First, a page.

Testing the GFI

By Jack Bradshaw - Reprinted from Winter 2009 Motorcader

Many times I get called to your coach with a complaint of not having any 120vac power at the receptacles. The first thing I check is the GFCI receptacle in the bathroom to see if it is tripped. If it is, I just reset it and most of the time everything is ok. If it trips again, that's when the fun begins. The purpose of the GFCI is to protect you from electrical shock if something is shorted out or when you are around water, i.e. kitchen sink. It is generally accepted that electrical current flowing through the heart in the 50 to 100 ma (milliamp) range is enough to cause ventricular fibrillation and has the potential of becoming lethal. Since your 120vac components usually have currents much higher than this, the need for protection from electrical current leakage lower than this range was designed into the GFCI. The way the GCFI protects you and other components is by monitoring the 120vac current that flows from the power source (shoreline, generator, or inverter) through the black or "hot" wire to the electrical device. The same amount of current that flows to a component, lets say 8 amps to your hair dryer, should flow back to the source via the "white" neutral wire. This occurs 60 times per second thus 60cycle power or (60HZ). The GCFI plug monitors this "balance" between the hot and neutral wires and will interrupt current flow if it senses a low level current differential (leakage) as small as 4 to 6 mA (4/100 to 6/100 of an amp) occurring on the GFCI protected circuit. As you can see this is a very small amount of current imbalance from the power source.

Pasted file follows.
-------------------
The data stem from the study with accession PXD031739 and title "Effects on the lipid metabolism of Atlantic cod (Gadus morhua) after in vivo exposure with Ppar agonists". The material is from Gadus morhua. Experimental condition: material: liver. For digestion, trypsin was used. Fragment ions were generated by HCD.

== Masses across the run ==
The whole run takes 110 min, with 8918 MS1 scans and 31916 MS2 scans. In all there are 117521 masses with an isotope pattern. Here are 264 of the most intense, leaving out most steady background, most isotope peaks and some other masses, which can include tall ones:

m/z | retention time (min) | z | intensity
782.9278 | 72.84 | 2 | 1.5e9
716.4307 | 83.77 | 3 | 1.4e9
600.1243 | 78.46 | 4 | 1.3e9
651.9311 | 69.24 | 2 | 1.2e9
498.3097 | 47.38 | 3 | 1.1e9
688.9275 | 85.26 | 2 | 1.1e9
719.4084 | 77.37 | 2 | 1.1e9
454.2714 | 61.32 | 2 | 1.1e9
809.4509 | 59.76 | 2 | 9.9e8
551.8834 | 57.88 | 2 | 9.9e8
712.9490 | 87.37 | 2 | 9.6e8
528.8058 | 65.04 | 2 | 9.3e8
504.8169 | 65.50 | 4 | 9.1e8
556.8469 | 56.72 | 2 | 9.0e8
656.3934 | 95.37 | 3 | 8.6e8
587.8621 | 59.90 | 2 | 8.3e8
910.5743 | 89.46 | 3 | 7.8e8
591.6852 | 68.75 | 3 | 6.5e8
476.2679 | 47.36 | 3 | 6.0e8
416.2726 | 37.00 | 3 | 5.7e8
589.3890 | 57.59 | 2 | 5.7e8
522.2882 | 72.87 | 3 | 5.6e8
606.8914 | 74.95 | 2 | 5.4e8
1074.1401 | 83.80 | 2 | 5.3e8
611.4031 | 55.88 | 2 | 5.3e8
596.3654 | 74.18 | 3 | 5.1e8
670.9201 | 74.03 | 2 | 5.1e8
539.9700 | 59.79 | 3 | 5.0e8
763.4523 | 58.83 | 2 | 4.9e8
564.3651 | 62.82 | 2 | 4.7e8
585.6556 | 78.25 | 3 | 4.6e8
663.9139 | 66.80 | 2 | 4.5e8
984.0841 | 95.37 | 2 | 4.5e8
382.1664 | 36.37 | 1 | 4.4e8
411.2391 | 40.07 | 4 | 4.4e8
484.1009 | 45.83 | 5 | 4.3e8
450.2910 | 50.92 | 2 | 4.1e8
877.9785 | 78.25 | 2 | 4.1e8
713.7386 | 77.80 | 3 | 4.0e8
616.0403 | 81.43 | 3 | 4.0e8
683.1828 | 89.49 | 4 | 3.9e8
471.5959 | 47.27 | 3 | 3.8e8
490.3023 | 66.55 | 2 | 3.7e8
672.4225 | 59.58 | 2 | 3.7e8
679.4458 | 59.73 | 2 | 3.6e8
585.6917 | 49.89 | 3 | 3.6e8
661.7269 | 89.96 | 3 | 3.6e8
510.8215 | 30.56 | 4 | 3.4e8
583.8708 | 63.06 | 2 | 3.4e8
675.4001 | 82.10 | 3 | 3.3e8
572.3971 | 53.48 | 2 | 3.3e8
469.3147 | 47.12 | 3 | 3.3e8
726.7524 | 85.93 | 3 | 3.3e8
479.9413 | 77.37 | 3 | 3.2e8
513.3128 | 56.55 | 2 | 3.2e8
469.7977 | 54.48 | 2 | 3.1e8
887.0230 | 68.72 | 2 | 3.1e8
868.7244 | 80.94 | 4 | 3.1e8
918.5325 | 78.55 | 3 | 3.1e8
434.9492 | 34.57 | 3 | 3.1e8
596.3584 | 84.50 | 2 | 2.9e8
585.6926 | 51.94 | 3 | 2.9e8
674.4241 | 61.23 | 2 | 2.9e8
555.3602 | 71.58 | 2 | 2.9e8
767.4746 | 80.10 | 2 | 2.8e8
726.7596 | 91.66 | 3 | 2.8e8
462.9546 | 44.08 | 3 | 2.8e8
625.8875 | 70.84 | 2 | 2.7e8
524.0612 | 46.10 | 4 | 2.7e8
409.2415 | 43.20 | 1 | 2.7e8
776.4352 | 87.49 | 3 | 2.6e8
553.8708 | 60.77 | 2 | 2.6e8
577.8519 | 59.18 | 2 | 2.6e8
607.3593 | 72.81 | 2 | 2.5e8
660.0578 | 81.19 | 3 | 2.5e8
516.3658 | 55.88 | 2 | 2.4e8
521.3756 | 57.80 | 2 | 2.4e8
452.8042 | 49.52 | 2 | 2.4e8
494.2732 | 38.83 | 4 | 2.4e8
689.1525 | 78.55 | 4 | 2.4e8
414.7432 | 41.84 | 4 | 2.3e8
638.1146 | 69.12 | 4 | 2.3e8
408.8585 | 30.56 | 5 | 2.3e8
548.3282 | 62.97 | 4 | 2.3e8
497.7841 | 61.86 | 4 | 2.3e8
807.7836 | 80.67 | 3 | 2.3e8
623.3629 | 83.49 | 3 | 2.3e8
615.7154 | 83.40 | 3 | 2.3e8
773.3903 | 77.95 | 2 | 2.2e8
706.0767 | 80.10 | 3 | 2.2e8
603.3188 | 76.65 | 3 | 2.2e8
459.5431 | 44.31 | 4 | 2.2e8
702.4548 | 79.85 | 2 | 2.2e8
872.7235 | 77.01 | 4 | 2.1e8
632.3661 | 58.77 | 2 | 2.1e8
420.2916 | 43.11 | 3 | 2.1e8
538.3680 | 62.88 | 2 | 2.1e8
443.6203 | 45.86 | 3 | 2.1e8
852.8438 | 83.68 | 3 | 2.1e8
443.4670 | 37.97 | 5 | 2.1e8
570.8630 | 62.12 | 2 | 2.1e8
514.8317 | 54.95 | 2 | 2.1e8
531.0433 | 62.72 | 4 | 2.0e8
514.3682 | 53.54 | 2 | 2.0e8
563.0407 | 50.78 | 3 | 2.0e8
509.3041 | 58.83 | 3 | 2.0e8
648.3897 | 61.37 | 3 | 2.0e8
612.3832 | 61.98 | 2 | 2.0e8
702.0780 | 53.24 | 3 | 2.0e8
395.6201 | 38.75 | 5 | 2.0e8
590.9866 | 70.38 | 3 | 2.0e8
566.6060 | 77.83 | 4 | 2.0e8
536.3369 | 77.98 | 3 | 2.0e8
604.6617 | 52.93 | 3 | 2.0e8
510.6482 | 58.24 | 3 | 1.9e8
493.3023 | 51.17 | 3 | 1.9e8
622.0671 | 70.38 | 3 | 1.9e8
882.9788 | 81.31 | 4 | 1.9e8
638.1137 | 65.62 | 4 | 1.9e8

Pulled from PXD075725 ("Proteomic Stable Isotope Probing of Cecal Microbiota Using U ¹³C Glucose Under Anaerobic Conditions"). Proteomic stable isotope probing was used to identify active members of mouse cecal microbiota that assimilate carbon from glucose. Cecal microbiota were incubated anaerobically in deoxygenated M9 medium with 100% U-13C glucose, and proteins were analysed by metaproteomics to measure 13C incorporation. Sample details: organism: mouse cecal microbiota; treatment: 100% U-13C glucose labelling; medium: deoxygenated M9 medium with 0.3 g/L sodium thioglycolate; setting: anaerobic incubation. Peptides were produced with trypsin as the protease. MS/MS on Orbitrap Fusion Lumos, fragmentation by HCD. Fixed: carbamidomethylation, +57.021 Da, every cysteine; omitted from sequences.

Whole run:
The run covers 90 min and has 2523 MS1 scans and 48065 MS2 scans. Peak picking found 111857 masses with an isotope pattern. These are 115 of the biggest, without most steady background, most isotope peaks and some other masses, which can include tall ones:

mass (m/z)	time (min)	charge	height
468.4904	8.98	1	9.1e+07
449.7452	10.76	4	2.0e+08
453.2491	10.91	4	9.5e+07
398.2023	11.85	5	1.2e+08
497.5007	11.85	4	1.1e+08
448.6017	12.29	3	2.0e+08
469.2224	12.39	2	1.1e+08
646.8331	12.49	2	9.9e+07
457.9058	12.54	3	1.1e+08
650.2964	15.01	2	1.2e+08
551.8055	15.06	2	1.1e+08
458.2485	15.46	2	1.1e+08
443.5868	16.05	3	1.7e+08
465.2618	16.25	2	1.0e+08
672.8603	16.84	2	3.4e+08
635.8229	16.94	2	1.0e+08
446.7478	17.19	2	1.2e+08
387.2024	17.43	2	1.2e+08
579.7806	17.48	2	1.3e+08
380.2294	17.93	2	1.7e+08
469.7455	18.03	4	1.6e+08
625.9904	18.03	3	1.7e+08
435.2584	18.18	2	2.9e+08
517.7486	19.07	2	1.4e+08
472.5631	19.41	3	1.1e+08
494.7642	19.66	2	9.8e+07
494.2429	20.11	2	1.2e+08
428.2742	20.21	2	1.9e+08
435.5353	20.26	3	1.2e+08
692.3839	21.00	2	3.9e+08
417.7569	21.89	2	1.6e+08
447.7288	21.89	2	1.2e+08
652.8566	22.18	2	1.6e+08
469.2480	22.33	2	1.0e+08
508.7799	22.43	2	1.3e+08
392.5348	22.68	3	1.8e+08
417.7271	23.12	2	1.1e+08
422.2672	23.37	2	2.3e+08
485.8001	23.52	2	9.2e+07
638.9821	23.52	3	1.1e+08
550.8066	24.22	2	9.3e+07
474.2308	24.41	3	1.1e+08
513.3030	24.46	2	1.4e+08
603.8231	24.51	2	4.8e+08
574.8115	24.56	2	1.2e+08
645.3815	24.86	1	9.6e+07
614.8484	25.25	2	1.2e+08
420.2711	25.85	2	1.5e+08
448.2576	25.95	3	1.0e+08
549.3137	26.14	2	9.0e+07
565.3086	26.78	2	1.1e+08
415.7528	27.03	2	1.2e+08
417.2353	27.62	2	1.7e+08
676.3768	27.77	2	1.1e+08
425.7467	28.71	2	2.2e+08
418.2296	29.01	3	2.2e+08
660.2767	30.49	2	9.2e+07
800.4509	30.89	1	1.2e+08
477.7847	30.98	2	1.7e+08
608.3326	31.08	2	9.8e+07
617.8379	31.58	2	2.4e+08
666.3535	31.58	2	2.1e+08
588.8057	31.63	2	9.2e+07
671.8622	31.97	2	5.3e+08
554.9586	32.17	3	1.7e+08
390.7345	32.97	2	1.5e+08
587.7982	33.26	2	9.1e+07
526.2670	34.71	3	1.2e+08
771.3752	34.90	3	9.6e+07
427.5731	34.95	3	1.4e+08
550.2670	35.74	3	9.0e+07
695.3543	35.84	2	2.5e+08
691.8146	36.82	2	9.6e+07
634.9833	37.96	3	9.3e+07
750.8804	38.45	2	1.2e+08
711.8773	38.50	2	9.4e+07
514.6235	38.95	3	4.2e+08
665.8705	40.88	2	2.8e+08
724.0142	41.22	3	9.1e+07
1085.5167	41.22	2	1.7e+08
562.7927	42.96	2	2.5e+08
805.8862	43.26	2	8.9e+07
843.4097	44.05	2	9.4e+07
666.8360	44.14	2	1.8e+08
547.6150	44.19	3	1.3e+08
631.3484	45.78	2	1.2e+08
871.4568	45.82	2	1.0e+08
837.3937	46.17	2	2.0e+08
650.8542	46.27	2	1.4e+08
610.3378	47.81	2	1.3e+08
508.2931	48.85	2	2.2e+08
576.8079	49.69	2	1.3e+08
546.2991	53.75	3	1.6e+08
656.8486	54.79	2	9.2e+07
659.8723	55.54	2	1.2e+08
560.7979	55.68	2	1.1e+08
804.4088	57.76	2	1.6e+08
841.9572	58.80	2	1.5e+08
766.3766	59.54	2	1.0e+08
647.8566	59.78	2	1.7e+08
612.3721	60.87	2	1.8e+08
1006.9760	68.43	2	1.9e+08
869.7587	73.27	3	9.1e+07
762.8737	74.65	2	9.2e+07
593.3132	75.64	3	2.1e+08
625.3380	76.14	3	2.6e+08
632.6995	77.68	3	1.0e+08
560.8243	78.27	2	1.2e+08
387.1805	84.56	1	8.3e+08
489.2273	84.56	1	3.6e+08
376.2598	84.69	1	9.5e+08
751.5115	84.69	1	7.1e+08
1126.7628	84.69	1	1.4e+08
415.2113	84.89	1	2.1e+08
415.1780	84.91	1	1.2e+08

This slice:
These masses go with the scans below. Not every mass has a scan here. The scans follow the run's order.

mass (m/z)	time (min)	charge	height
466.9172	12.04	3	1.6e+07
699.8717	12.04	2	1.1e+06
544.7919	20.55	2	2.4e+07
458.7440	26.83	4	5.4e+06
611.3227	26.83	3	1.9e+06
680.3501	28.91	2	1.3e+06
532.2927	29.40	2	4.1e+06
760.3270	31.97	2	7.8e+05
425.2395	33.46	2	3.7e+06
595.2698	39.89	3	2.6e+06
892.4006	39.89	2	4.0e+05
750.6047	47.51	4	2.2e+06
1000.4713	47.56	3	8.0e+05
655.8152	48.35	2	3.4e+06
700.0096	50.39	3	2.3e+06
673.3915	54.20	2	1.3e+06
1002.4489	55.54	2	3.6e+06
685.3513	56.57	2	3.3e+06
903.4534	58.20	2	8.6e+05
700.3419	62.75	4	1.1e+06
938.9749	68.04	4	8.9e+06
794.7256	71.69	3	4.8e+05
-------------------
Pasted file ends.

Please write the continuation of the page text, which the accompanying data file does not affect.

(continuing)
You should know where to find and become familiar with this plug and test it at least once a month. The system must be energized to test the receptacle. 1. Press the "TEST" button located on the face of the receptacle. 2. The "RESET" button will pop out and interrupt power to the receptacle. 3. Simply push the "RESET" button to reactivate. If the "RESET" button will not reset, then you should contact an electrical technician to correct the situation. Most of you are handy and take care of your coach yourself. Start by removing electrical plugs from the outlets until the GCFI receptacle stops tripping. Most of the time you will find one component that is causing the problem and by removing it and the problem is solved. Another area to look is outside in the utility bay where there is a 120vac receptacle. Any receptacle that is exposed to moisture will cause enough leakage of current to trip the GFCI. As you can see, this type of problem can run you around in circles trying to find where the short is or the component that is causing the problem. While the GFCI affords a high degree of protection, there is no substitute for the knowledge that electricity can be dangerous when carelessly handled or used without reasonable caution.

I hope this helps you understand and gives you some insight on what to do when this problem occurs.


© Barry Brideau 2003-2017